THIS REALLY IS UNBELIEVABLE!
Philip Mould is decrying an entire nation with the sort of force not seen since the Napoleonic wars. “It doesn’t do the reputation of French culture any good at all,” he fumes. “It smacks of Robespierre and dark past times. It has got to stop.”
He is talking, of course, about the decision to destroy a painting long thought by its British owner to be the work of Marc Chagall, and now denounced by a committee of experts, including two of the artist’s granddaughters, as a forgery. Archaic French laws mean the fake may now be burnt in the presence of a magistrate.
Unsurprisingly, Martin Lang, the Yorkshire businessman who paid £100,000 for the painting, is less than happy about this turn of events. “They could chop it up or they could burn it,” says Lang. “There would be no reprieve.”
Since the BBC disclosed the fate of his painting, Nude 1909-1910, in the latest episode of its Fake or Fortune series on Sunday, Lang’s protests have been echoed across the art world – not least by Mould, the art dealer and historian who presents the programme with Fiona Bruce, the newsreader.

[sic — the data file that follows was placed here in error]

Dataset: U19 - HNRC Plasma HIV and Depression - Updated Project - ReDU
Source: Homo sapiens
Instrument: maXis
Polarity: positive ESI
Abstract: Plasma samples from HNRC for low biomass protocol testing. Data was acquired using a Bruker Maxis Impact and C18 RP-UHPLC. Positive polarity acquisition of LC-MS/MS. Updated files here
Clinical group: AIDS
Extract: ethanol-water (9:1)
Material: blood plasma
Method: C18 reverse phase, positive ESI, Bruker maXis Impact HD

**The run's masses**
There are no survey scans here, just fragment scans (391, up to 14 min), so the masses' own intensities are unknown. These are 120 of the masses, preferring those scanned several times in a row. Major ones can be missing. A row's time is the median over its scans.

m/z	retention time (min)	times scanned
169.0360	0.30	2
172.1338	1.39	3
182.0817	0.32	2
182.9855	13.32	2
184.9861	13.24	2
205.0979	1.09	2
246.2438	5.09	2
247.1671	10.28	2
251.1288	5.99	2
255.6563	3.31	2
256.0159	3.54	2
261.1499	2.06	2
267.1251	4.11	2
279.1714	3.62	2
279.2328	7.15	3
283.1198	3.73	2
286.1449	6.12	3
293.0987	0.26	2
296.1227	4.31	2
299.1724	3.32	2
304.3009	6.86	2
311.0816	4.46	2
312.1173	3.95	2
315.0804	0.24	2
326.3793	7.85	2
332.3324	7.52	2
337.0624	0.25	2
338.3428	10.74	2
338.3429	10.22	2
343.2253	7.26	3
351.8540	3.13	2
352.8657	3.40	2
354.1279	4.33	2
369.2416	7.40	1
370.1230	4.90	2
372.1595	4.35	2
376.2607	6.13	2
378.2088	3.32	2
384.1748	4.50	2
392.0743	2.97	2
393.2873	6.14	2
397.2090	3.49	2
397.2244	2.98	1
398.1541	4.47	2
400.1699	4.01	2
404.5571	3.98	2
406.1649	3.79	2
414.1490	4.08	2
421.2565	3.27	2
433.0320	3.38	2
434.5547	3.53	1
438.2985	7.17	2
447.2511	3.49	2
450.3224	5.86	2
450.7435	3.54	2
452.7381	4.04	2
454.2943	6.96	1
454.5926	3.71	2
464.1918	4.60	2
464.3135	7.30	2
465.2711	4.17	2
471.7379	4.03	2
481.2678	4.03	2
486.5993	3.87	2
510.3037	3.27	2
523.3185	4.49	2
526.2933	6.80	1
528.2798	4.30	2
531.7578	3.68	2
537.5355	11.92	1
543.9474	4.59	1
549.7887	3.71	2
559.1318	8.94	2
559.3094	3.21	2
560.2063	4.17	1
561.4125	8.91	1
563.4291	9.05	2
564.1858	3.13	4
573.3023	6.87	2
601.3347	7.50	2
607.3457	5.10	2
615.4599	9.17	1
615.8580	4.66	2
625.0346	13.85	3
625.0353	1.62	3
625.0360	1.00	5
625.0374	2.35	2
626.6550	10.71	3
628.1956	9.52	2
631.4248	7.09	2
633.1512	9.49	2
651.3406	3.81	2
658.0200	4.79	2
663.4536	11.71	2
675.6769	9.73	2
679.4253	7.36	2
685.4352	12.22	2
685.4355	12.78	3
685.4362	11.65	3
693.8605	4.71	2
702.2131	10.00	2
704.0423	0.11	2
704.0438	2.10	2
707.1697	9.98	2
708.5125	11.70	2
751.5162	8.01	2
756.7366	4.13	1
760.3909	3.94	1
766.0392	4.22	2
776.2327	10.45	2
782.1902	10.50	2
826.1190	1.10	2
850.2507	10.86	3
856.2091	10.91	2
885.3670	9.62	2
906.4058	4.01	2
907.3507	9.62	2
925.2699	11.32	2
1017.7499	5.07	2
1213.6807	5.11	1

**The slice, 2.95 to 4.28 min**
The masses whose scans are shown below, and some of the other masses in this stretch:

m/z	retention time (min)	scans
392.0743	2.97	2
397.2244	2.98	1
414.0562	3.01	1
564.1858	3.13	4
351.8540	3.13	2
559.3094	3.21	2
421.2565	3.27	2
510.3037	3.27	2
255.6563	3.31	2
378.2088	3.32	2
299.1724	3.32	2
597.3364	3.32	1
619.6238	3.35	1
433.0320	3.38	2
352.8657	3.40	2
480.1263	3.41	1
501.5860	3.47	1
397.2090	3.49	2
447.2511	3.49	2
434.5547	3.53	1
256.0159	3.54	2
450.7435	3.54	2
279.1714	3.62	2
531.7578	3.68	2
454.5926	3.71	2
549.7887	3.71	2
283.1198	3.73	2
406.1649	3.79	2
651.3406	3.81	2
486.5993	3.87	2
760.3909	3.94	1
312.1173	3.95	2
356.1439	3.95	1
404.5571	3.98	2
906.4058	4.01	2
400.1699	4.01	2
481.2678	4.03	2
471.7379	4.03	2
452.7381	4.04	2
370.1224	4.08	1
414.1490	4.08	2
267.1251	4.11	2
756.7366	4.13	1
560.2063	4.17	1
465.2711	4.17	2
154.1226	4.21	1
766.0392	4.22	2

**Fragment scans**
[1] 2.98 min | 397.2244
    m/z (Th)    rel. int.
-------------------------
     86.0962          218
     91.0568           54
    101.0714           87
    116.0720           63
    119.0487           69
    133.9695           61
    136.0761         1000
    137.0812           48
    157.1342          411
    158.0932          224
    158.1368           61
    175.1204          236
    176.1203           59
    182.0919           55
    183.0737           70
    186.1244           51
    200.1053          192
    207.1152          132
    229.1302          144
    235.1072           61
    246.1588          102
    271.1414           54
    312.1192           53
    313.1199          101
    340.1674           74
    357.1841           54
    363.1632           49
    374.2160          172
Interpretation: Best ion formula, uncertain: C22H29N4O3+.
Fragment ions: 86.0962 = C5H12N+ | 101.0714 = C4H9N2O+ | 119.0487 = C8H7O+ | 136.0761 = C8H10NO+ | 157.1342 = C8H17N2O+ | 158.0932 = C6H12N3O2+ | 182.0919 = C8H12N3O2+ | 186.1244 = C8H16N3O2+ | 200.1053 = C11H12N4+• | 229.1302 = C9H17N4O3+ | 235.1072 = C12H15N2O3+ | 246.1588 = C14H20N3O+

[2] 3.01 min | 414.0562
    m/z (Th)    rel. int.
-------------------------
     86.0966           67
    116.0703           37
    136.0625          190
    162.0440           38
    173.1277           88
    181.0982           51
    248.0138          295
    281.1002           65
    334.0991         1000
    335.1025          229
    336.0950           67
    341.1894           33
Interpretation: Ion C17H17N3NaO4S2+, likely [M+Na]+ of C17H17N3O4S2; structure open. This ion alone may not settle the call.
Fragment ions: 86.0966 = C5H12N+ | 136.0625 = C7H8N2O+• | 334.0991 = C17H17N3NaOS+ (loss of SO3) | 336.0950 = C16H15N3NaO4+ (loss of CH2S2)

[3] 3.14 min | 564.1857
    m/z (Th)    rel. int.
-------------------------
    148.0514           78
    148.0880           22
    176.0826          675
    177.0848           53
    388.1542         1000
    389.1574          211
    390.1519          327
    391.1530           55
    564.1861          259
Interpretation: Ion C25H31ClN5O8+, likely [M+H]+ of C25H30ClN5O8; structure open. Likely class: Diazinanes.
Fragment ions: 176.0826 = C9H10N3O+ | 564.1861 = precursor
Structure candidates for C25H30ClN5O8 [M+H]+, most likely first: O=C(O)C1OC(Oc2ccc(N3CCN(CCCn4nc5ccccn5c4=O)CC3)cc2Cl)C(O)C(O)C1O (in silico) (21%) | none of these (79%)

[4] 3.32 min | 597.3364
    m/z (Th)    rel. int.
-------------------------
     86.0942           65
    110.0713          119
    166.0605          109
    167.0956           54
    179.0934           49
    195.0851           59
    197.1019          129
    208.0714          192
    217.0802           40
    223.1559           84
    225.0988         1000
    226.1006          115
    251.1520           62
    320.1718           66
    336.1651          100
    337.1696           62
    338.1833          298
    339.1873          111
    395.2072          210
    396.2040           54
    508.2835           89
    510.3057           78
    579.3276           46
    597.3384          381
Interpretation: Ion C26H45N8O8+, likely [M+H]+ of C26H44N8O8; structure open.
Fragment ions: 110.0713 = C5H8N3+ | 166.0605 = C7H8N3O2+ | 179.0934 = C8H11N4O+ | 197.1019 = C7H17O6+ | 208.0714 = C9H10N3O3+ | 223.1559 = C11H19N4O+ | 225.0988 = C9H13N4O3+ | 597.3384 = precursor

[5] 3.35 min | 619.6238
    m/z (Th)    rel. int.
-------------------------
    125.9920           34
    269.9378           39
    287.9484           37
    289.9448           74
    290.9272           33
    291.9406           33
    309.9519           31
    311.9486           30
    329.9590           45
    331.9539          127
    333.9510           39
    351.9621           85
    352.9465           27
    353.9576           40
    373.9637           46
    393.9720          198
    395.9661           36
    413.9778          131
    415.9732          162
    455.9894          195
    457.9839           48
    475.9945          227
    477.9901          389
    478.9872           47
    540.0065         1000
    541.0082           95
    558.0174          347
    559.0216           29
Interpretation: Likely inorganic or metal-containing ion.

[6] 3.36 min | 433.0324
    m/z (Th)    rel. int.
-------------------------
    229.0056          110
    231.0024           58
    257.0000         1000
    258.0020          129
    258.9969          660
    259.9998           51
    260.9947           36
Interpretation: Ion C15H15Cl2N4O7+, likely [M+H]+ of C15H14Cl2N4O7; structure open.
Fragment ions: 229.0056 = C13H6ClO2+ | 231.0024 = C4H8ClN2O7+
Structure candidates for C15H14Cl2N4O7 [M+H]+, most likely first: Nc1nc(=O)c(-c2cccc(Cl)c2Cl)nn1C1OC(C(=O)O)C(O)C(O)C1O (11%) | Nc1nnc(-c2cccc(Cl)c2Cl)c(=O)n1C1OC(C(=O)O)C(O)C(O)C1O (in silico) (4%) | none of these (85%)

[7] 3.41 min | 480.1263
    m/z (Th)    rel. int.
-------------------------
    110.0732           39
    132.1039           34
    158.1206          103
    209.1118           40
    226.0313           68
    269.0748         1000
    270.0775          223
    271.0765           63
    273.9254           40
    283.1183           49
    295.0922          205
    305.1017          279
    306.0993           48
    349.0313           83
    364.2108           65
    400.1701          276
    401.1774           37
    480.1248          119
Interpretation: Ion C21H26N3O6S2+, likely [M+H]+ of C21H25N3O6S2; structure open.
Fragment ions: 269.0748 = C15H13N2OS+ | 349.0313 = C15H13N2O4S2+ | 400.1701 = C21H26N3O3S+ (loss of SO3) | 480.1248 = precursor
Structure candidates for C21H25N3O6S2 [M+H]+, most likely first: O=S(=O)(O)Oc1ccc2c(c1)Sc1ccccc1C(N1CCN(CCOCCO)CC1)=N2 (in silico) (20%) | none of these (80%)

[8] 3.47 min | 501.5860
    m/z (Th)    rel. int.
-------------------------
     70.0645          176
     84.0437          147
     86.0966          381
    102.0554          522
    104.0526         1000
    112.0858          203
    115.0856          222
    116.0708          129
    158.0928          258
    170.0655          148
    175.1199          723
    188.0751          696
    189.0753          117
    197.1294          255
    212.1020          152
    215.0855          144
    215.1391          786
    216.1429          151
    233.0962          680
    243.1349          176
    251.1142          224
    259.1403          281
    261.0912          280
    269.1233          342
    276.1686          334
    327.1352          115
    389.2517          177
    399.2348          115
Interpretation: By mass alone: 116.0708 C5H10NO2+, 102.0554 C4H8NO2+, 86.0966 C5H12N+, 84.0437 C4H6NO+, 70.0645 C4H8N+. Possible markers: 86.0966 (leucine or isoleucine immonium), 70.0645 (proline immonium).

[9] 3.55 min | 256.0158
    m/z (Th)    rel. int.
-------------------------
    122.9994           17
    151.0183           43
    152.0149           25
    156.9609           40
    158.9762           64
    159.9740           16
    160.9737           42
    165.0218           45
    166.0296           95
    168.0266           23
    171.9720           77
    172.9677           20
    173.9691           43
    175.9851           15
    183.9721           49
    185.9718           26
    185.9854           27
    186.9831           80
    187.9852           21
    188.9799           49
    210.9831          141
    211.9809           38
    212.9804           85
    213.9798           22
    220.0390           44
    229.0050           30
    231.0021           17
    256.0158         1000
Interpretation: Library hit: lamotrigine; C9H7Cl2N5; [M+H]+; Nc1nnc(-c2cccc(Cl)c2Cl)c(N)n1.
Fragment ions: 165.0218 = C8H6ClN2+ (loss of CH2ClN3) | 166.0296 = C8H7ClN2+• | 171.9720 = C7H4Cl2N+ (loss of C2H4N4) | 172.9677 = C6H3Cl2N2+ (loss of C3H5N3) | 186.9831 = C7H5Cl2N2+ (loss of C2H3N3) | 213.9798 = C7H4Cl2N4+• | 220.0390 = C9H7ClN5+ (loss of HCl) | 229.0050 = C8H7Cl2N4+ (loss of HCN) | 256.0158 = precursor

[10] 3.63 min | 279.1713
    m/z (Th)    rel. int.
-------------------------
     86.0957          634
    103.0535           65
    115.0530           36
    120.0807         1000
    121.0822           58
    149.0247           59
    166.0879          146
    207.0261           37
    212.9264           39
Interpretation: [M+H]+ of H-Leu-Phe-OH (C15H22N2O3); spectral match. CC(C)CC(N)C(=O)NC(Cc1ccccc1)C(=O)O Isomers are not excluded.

Mould is enthusiastically endorsing efforts by Lang’s MEP, Edward McMillan-Scott, to grant a stay of execution. McMillan-Scott fired off a missive to Michel Barnier, a European Commissioner calling for “no action” to be taken until “some less drastic solution” is found. Lang is also investigating whether he might have a legal claim against the Chagall Committee, arguing that his human rights have been infringed.